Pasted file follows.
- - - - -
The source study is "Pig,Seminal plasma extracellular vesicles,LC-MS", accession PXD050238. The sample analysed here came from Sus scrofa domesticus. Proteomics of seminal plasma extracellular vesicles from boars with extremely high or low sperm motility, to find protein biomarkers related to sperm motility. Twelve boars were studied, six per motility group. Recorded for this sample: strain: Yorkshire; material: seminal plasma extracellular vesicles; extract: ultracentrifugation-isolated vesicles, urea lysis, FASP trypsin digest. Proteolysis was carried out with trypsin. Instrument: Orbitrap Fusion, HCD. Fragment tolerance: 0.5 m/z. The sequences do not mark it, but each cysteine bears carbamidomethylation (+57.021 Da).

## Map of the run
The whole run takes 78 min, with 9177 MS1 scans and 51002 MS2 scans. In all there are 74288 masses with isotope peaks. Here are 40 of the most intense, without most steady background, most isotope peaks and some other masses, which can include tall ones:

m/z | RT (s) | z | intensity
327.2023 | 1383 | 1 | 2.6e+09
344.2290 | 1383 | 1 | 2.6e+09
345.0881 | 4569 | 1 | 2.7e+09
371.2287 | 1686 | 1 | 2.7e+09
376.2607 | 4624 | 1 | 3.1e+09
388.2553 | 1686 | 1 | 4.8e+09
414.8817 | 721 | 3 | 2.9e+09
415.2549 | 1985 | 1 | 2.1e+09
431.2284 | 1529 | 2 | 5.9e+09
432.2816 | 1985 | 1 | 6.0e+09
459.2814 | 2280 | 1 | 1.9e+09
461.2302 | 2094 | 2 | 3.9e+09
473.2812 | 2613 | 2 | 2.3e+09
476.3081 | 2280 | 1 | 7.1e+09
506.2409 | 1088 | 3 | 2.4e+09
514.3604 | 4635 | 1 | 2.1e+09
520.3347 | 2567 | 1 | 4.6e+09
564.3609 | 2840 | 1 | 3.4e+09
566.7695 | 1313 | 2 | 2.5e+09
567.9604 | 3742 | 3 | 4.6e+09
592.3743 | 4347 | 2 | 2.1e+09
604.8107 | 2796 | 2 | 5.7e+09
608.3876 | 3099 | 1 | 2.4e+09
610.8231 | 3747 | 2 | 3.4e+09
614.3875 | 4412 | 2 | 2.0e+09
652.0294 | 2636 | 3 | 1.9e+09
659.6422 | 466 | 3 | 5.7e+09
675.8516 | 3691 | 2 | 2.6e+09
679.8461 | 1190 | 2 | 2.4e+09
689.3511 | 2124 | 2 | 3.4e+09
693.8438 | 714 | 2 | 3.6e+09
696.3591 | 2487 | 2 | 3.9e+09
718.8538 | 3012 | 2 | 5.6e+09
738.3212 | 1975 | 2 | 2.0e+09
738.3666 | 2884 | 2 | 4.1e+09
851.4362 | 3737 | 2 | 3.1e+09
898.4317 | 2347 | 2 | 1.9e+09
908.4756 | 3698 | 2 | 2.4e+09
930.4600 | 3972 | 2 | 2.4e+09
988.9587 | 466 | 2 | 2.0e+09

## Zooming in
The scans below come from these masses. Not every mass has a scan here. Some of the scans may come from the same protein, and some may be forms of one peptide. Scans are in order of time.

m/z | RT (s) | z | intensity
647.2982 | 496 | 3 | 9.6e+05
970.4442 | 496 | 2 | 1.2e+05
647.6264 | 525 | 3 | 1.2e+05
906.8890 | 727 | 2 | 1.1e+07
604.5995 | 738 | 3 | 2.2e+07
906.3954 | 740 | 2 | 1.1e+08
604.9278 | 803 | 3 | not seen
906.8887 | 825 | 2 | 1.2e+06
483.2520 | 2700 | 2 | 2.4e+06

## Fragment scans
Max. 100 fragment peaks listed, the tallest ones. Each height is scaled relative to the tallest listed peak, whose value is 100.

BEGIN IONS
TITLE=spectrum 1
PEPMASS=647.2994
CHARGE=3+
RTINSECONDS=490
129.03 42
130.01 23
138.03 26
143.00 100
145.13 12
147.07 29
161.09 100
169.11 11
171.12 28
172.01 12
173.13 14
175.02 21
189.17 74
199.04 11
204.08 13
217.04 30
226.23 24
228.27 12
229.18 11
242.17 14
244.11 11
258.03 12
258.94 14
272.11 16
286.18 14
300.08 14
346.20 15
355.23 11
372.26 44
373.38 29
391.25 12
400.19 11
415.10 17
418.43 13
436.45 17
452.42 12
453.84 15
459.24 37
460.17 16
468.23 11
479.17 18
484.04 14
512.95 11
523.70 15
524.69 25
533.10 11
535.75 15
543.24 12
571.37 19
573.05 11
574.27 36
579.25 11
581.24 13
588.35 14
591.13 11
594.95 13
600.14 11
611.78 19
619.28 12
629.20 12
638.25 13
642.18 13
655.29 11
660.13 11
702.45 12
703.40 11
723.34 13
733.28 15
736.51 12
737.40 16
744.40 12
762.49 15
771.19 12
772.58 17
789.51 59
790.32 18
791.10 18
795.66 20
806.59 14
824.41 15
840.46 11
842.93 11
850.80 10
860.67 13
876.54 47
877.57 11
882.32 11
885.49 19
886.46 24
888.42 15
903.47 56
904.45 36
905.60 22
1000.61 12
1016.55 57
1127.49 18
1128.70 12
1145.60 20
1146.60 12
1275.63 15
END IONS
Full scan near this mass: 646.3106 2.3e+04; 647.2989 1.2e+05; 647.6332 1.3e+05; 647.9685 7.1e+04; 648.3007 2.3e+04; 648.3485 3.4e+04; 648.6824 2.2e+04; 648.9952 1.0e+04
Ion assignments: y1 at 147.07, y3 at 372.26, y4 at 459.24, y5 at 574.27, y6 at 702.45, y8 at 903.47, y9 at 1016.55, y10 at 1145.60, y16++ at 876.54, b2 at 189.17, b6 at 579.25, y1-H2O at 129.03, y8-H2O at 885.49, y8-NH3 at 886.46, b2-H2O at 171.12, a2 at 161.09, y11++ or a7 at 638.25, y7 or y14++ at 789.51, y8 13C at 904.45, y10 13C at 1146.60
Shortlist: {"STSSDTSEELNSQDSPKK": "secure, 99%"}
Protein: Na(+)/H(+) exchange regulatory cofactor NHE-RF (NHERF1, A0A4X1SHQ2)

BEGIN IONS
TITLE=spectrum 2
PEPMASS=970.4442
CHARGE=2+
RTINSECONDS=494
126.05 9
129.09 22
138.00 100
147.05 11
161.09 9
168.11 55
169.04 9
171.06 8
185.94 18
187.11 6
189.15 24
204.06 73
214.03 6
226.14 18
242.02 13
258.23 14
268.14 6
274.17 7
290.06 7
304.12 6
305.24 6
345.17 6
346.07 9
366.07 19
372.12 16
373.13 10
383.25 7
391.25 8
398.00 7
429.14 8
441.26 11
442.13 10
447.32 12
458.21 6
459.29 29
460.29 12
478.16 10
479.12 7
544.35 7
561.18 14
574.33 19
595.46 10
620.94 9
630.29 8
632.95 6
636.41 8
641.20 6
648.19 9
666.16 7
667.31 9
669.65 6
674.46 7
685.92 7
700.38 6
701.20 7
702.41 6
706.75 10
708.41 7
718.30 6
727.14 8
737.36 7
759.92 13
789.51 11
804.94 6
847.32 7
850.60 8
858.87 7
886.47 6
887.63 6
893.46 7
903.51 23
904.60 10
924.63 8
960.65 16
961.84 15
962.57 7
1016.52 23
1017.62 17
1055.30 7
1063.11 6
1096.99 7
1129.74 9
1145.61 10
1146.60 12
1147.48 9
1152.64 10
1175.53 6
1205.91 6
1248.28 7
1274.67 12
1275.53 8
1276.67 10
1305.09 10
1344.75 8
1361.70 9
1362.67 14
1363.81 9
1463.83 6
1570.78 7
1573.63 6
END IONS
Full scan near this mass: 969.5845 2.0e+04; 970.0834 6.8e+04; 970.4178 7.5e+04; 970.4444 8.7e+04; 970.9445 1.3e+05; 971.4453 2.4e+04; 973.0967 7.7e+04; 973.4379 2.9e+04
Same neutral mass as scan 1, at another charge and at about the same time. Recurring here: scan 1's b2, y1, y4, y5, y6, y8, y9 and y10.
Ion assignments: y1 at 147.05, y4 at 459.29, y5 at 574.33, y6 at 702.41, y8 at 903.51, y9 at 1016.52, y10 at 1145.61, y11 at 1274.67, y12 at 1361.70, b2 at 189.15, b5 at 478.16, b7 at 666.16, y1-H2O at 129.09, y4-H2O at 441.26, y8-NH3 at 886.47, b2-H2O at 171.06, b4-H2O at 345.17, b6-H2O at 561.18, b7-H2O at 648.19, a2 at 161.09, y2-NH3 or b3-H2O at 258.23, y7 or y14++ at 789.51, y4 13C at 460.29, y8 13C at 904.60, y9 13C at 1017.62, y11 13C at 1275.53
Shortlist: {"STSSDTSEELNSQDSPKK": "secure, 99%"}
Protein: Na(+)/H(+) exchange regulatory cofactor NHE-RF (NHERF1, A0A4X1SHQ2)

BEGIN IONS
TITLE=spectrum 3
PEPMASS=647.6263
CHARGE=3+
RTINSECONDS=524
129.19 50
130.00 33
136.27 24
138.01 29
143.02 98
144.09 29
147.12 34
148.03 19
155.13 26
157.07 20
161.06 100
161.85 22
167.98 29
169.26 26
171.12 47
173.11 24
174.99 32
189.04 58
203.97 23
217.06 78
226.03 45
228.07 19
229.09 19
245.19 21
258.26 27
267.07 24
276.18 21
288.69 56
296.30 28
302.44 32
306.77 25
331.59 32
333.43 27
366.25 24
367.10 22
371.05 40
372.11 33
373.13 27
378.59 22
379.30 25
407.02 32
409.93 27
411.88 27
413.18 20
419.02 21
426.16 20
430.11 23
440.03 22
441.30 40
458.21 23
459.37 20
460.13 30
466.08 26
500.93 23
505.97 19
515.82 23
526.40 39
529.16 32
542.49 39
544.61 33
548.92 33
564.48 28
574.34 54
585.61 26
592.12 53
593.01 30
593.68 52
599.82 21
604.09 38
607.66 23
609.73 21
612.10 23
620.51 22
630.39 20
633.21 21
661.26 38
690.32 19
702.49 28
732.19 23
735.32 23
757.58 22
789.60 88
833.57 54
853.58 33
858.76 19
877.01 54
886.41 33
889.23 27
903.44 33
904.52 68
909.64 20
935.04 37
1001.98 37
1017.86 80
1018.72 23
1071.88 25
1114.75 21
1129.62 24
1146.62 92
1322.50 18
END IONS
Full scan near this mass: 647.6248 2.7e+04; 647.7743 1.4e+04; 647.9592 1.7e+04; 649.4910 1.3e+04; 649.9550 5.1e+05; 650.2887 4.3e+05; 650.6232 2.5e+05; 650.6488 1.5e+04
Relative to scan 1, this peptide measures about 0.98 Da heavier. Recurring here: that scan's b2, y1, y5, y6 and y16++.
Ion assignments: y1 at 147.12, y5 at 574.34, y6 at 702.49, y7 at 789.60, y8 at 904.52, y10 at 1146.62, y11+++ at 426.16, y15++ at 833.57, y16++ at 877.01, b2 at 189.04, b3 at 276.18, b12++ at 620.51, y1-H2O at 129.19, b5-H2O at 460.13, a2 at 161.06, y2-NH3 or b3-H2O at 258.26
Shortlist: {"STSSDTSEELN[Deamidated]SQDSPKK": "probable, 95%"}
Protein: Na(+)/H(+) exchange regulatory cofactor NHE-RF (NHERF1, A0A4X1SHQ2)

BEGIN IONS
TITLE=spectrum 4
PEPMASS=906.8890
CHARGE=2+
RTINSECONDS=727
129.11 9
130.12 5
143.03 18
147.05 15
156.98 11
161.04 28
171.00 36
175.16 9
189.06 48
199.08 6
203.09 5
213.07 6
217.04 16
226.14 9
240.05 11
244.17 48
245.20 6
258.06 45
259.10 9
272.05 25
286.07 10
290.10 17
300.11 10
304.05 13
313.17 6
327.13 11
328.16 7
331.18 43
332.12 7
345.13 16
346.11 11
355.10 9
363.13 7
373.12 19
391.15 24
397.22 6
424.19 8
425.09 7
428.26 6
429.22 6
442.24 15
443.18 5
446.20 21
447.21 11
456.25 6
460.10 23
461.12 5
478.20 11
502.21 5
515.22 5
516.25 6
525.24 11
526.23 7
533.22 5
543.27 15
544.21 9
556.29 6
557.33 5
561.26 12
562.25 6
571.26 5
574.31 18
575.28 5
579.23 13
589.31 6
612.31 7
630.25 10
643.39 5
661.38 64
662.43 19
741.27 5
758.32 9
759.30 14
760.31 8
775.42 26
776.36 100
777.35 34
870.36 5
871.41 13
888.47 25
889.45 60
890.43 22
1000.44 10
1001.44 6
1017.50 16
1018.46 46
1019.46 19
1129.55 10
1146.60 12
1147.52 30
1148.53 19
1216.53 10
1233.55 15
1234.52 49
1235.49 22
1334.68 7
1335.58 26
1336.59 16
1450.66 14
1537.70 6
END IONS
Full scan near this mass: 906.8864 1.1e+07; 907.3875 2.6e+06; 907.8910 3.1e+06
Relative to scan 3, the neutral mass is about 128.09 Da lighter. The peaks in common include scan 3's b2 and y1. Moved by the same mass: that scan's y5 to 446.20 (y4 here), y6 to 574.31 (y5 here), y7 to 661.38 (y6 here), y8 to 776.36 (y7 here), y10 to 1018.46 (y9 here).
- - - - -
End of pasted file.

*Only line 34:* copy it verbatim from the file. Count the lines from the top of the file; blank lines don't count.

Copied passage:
689.3511 | 2124 | 2 | 3.4e+09